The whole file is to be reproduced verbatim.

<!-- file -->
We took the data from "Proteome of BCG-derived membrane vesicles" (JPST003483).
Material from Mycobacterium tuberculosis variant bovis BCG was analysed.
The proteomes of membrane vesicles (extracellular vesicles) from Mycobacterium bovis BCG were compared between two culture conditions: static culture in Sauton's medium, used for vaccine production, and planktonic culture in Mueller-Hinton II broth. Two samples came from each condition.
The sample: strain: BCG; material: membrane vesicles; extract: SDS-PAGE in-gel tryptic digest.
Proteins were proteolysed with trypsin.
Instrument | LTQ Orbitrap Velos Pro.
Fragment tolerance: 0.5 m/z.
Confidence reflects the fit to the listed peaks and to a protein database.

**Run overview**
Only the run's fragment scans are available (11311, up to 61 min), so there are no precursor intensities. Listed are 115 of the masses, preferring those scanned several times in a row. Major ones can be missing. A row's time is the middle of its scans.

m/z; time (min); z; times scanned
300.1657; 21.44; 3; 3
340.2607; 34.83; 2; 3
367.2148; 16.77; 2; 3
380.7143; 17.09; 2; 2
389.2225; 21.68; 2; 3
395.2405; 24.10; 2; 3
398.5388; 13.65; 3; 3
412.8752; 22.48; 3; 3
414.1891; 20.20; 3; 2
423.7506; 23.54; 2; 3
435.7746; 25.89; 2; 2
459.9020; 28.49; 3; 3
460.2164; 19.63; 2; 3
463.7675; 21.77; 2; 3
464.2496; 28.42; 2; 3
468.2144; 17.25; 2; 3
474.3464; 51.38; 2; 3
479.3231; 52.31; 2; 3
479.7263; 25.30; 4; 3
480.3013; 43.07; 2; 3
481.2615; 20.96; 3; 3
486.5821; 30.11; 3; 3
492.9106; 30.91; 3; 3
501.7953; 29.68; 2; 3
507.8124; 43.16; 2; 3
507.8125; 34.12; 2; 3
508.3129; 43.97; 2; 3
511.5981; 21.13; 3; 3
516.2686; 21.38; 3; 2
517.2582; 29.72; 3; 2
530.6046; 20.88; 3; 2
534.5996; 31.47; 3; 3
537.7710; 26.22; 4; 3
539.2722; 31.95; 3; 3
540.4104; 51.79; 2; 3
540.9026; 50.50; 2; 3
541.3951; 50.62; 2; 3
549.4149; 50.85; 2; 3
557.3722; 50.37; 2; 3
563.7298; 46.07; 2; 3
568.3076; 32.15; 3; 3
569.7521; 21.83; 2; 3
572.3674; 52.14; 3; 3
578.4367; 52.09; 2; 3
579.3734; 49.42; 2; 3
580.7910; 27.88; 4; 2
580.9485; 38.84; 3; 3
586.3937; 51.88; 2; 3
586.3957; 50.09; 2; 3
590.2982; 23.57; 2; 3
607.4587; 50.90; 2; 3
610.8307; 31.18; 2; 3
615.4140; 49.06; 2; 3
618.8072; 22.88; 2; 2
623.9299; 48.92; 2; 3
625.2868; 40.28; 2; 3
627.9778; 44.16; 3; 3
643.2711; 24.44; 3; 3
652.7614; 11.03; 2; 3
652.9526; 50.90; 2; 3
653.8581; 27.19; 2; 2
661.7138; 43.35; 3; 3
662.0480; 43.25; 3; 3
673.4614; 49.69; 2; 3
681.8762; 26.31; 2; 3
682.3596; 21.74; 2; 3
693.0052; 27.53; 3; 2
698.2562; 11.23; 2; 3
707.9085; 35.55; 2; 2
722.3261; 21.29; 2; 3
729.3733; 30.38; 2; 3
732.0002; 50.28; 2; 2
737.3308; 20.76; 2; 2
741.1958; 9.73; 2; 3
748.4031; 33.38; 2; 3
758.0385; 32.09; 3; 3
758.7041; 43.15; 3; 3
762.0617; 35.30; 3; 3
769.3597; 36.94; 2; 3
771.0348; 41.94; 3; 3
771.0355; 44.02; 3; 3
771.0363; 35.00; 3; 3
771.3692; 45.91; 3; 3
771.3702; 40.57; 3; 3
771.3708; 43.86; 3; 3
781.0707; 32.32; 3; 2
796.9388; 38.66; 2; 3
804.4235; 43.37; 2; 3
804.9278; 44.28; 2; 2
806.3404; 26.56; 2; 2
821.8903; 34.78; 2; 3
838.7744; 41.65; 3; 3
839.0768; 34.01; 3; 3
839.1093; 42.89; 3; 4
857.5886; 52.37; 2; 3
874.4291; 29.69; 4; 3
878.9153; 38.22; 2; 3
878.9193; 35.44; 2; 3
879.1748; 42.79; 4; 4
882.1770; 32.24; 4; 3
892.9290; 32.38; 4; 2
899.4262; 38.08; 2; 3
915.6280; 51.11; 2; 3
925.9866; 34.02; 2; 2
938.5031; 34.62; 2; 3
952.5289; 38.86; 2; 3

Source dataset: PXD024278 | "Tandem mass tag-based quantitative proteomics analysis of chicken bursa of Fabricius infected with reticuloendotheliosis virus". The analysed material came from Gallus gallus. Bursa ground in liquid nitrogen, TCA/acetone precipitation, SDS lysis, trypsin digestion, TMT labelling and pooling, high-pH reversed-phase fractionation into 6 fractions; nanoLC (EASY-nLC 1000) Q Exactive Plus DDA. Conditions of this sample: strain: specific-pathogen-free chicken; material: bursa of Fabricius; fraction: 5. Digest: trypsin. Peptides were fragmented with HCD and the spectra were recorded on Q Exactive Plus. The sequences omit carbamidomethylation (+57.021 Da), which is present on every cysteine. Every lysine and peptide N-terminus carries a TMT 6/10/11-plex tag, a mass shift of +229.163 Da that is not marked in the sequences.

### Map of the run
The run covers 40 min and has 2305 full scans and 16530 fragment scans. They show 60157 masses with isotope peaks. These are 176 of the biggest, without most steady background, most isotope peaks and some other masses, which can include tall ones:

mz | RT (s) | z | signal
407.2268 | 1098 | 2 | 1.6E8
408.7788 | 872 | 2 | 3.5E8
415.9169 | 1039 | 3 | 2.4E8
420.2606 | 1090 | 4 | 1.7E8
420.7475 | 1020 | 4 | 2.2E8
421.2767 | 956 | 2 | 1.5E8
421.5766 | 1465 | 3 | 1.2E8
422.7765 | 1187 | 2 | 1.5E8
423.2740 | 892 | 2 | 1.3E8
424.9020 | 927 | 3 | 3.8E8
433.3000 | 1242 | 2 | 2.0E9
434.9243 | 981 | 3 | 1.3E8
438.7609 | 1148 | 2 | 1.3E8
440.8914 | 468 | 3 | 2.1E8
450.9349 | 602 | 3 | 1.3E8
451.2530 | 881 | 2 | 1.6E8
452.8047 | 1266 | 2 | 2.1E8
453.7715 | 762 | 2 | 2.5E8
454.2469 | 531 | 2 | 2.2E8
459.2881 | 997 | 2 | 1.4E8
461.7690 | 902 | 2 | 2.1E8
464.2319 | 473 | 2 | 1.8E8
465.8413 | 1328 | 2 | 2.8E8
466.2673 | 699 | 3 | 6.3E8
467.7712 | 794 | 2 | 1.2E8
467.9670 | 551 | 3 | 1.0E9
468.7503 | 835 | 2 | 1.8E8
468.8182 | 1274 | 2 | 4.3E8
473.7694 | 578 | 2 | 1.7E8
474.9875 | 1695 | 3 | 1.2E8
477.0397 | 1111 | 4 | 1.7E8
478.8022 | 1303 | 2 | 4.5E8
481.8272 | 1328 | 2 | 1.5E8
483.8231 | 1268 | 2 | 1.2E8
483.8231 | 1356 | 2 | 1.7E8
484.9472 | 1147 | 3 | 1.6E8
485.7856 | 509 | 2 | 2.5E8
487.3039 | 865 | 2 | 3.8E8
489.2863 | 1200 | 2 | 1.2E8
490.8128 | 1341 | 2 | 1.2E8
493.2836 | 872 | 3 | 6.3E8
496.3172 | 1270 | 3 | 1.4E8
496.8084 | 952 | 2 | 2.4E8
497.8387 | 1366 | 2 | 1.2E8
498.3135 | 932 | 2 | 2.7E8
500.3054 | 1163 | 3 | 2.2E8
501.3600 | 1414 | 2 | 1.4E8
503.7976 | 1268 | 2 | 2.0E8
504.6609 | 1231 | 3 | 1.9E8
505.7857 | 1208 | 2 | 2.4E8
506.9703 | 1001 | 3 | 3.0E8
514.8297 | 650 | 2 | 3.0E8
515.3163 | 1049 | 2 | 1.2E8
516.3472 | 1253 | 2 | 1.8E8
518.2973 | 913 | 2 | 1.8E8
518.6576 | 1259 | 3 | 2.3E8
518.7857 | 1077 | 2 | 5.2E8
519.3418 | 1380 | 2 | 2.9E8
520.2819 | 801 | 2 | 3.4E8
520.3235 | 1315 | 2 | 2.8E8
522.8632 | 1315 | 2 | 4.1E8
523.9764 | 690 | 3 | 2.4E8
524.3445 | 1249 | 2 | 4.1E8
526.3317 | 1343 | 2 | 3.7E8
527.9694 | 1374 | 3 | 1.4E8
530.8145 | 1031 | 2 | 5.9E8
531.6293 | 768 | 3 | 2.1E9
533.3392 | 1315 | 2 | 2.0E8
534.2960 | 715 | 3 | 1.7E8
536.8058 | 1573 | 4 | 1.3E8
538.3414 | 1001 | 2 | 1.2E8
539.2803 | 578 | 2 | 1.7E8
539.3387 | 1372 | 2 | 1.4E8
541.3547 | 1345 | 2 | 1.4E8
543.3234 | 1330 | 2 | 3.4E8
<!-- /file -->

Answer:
We took the data from "Proteome of BCG-derived membrane vesicles" (JPST003483).
Material from Mycobacterium tuberculosis variant bovis BCG was analysed.
The proteomes of membrane vesicles (extracellular vesicles) from Mycobacterium bovis BCG were compared between two culture conditions: static culture in Sauton's medium, used for vaccine production, and planktonic culture in Mueller-Hinton II broth. Two samples came from each condition.
The sample: strain: BCG; material: membrane vesicles; extract: SDS-PAGE in-gel tryptic digest.
Proteins were proteolysed with trypsin.
Instrument | LTQ Orbitrap Velos Pro.
Fragment tolerance: 0.5 m/z.
Confidence reflects the fit to the listed peaks and to a protein database.

**Run overview**
Only the run's fragment scans are available (11311, up to 61 min), so there are no precursor intensities. Listed are 115 of the masses, preferring those scanned several times in a row. Major ones can be missing. A row's time is the middle of its scans.

m/z; time (min); z; times scanned
300.1657; 21.44; 3; 3
340.2607; 34.83; 2; 3
367.2148; 16.77; 2; 3
380.7143; 17.09; 2; 2
389.2225; 21.68; 2; 3
395.2405; 24.10; 2; 3
398.5388; 13.65; 3; 3
412.8752; 22.48; 3; 3
414.1891; 20.20; 3; 2
423.7506; 23.54; 2; 3
435.7746; 25.89; 2; 2
459.9020; 28.49; 3; 3
460.2164; 19.63; 2; 3
463.7675; 21.77; 2; 3
464.2496; 28.42; 2; 3
468.2144; 17.25; 2; 3
474.3464; 51.38; 2; 3
479.3231; 52.31; 2; 3
479.7263; 25.30; 4; 3
480.3013; 43.07; 2; 3
481.2615; 20.96; 3; 3
486.5821; 30.11; 3; 3
492.9106; 30.91; 3; 3
501.7953; 29.68; 2; 3
507.8124; 43.16; 2; 3
507.8125; 34.12; 2; 3
508.3129; 43.97; 2; 3
511.5981; 21.13; 3; 3
516.2686; 21.38; 3; 2
517.2582; 29.72; 3; 2
530.6046; 20.88; 3; 2
534.5996; 31.47; 3; 3
537.7710; 26.22; 4; 3
539.2722; 31.95; 3; 3
540.4104; 51.79; 2; 3
540.9026; 50.50; 2; 3
541.3951; 50.62; 2; 3
549.4149; 50.85; 2; 3
557.3722; 50.37; 2; 3
563.7298; 46.07; 2; 3
568.3076; 32.15; 3; 3
569.7521; 21.83; 2; 3
572.3674; 52.14; 3; 3
578.4367; 52.09; 2; 3
579.3734; 49.42; 2; 3
580.7910; 27.88; 4; 2
580.9485; 38.84; 3; 3
586.3937; 51.88; 2; 3
586.3957; 50.09; 2; 3
590.2982; 23.57; 2; 3
607.4587; 50.90; 2; 3
610.8307; 31.18; 2; 3
615.4140; 49.06; 2; 3
618.8072; 22.88; 2; 2
623.9299; 48.92; 2; 3
625.2868; 40.28; 2; 3
627.9778; 44.16; 3; 3
643.2711; 24.44; 3; 3
652.7614; 11.03; 2; 3
652.9526; 50.90; 2; 3
653.8581; 27.19; 2; 2
661.7138; 43.35; 3; 3
662.0480; 43.25; 3; 3
673.4614; 49.69; 2; 3
681.8762; 26.31; 2; 3
682.3596; 21.74; 2; 3
693.0052; 27.53; 3; 2
698.2562; 11.23; 2; 3
707.9085; 35.55; 2; 2
722.3261; 21.29; 2; 3
729.3733; 30.38; 2; 3
732.0002; 50.28; 2; 2
737.3308; 20.76; 2; 2
741.1958; 9.73; 2; 3
748.4031; 33.38; 2; 3
758.0385; 32.09; 3; 3
758.7041; 43.15; 3; 3
762.0617; 35.30; 3; 3
769.3597; 36.94; 2; 3
771.0348; 41.94; 3; 3
771.0355; 44.02; 3; 3
771.0363; 35.00; 3; 3
771.3692; 45.91; 3; 3
771.3702; 40.57; 3; 3
771.3708; 43.86; 3; 3
781.0707; 32.32; 3; 2
796.9388; 38.66; 2; 3
804.4235; 43.37; 2; 3
804.9278; 44.28; 2; 2
806.3404; 26.56; 2; 2
821.8903; 34.78; 2; 3
838.7744; 41.65; 3; 3
839.0768; 34.01; 3; 3
839.1093; 42.89; 3; 4
857.5886; 52.37; 2; 3
874.4291; 29.69; 4; 3
878.9153; 38.22; 2; 3
878.9193; 35.44; 2; 3
879.1748; 42.79; 4; 4
882.1770; 32.24; 4; 3
892.9290; 32.38; 4; 2
899.4262; 38.08; 2; 3
915.6280; 51.11; 2; 3
925.9866; 34.02; 2; 2
938.5031; 34.62; 2; 3
952.5289; 38.86; 2; 3

Source dataset: PXD024278 | "Tandem mass tag-based quantitative proteomics analysis of chicken bursa of Fabricius infected with reticuloendotheliosis virus". The analysed material came from Gallus gallus. Bursa ground in liquid nitrogen, TCA/acetone precipitation, SDS lysis, trypsin digestion, TMT labelling and pooling, high-pH reversed-phase fractionation into 6 fractions; nanoLC (EASY-nLC 1000) Q Exactive Plus DDA. Conditions of this sample: strain: specific-pathogen-free chicken; material: bursa of Fabricius; fraction: 5. Digest: trypsin. Peptides were fragmented with HCD and the spectra were recorded on Q Exactive Plus. The sequences omit carbamidomethylation (+57.021 Da), which is present on every cysteine. Every lysine and peptide N-terminus carries a TMT 6/10/11-plex tag, a mass shift of +229.163 Da that is not marked in the sequences.

### Map of the run
The run covers 40 min and has 2305 full scans and 16530 fragment scans. They show 60157 masses with isotope peaks. These are 176 of the biggest, without most steady background, most isotope peaks and some other masses, which can include tall ones:

mz | RT (s) | z | signal
407.2268 | 1098 | 2 | 1.6E8
408.7788 | 872 | 2 | 3.5E8
415.9169 | 1039 | 3 | 2.4E8
420.2606 | 1090 | 4 | 1.7E8
420.7475 | 1020 | 4 | 2.2E8
421.2767 | 956 | 2 | 1.5E8
421.5766 | 1465 | 3 | 1.2E8
422.7765 | 1187 | 2 | 1.5E8
423.2740 | 892 | 2 | 1.3E8
424.9020 | 927 | 3 | 3.8E8
433.3000 | 1242 | 2 | 2.0E9
434.9243 | 981 | 3 | 1.3E8
438.7609 | 1148 | 2 | 1.3E8
440.8914 | 468 | 3 | 2.1E8
450.9349 | 602 | 3 | 1.3E8
451.2530 | 881 | 2 | 1.6E8
452.8047 | 1266 | 2 | 2.1E8
453.7715 | 762 | 2 | 2.5E8
454.2469 | 531 | 2 | 2.2E8
459.2881 | 997 | 2 | 1.4E8
461.7690 | 902 | 2 | 2.1E8
464.2319 | 473 | 2 | 1.8E8
465.8413 | 1328 | 2 | 2.8E8
466.2673 | 699 | 3 | 6.3E8
467.7712 | 794 | 2 | 1.2E8
467.9670 | 551 | 3 | 1.0E9
468.7503 | 835 | 2 | 1.8E8
468.8182 | 1274 | 2 | 4.3E8
473.7694 | 578 | 2 | 1.7E8
474.9875 | 1695 | 3 | 1.2E8
477.0397 | 1111 | 4 | 1.7E8
478.8022 | 1303 | 2 | 4.5E8
481.8272 | 1328 | 2 | 1.5E8
483.8231 | 1268 | 2 | 1.2E8
483.8231 | 1356 | 2 | 1.7E8
484.9472 | 1147 | 3 | 1.6E8
485.7856 | 509 | 2 | 2.5E8
487.3039 | 865 | 2 | 3.8E8
489.2863 | 1200 | 2 | 1.2E8
490.8128 | 1341 | 2 | 1.2E8
493.2836 | 872 | 3 | 6.3E8
496.3172 | 1270 | 3 | 1.4E8
496.8084 | 952 | 2 | 2.4E8
497.8387 | 1366 | 2 | 1.2E8
498.3135 | 932 | 2 | 2.7E8
500.3054 | 1163 | 3 | 2.2E8
501.3600 | 1414 | 2 | 1.4E8
503.7976 | 1268 | 2 | 2.0E8
504.6609 | 1231 | 3 | 1.9E8
505.7857 | 1208 | 2 | 2.4E8
506.9703 | 1001 | 3 | 3.0E8
514.8297 | 650 | 2 | 3.0E8
515.3163 | 1049 | 2 | 1.2E8
516.3472 | 1253 | 2 | 1.8E8
518.2973 | 913 | 2 | 1.8E8
518.6576 | 1259 | 3 | 2.3E8
518.7857 | 1077 | 2 | 5.2E8
519.3418 | 1380 | 2 | 2.9E8
520.2819 | 801 | 2 | 3.4E8
520.3235 | 1315 | 2 | 2.8E8
522.8632 | 1315 | 2 | 4.1E8
523.9764 | 690 | 3 | 2.4E8
524.3445 | 1249 | 2 | 4.1E8
526.3317 | 1343 | 2 | 3.7E8
527.9694 | 1374 | 3 | 1.4E8
530.8145 | 1031 | 2 | 5.9E8
531.6293 | 768 | 3 | 2.1E9
533.3392 | 1315 | 2 | 2.0E8
534.2960 | 715 | 3 | 1.7E8
536.8058 | 1573 | 4 | 1.3E8
538.3414 | 1001 | 2 | 1.2E8
539.2803 | 578 | 2 | 1.7E8
539.3387 | 1372 | 2 | 1.4E8
541.3547 | 1345 | 2 | 1.4E8
543.3234 | 1330 | 2 | 3.4E8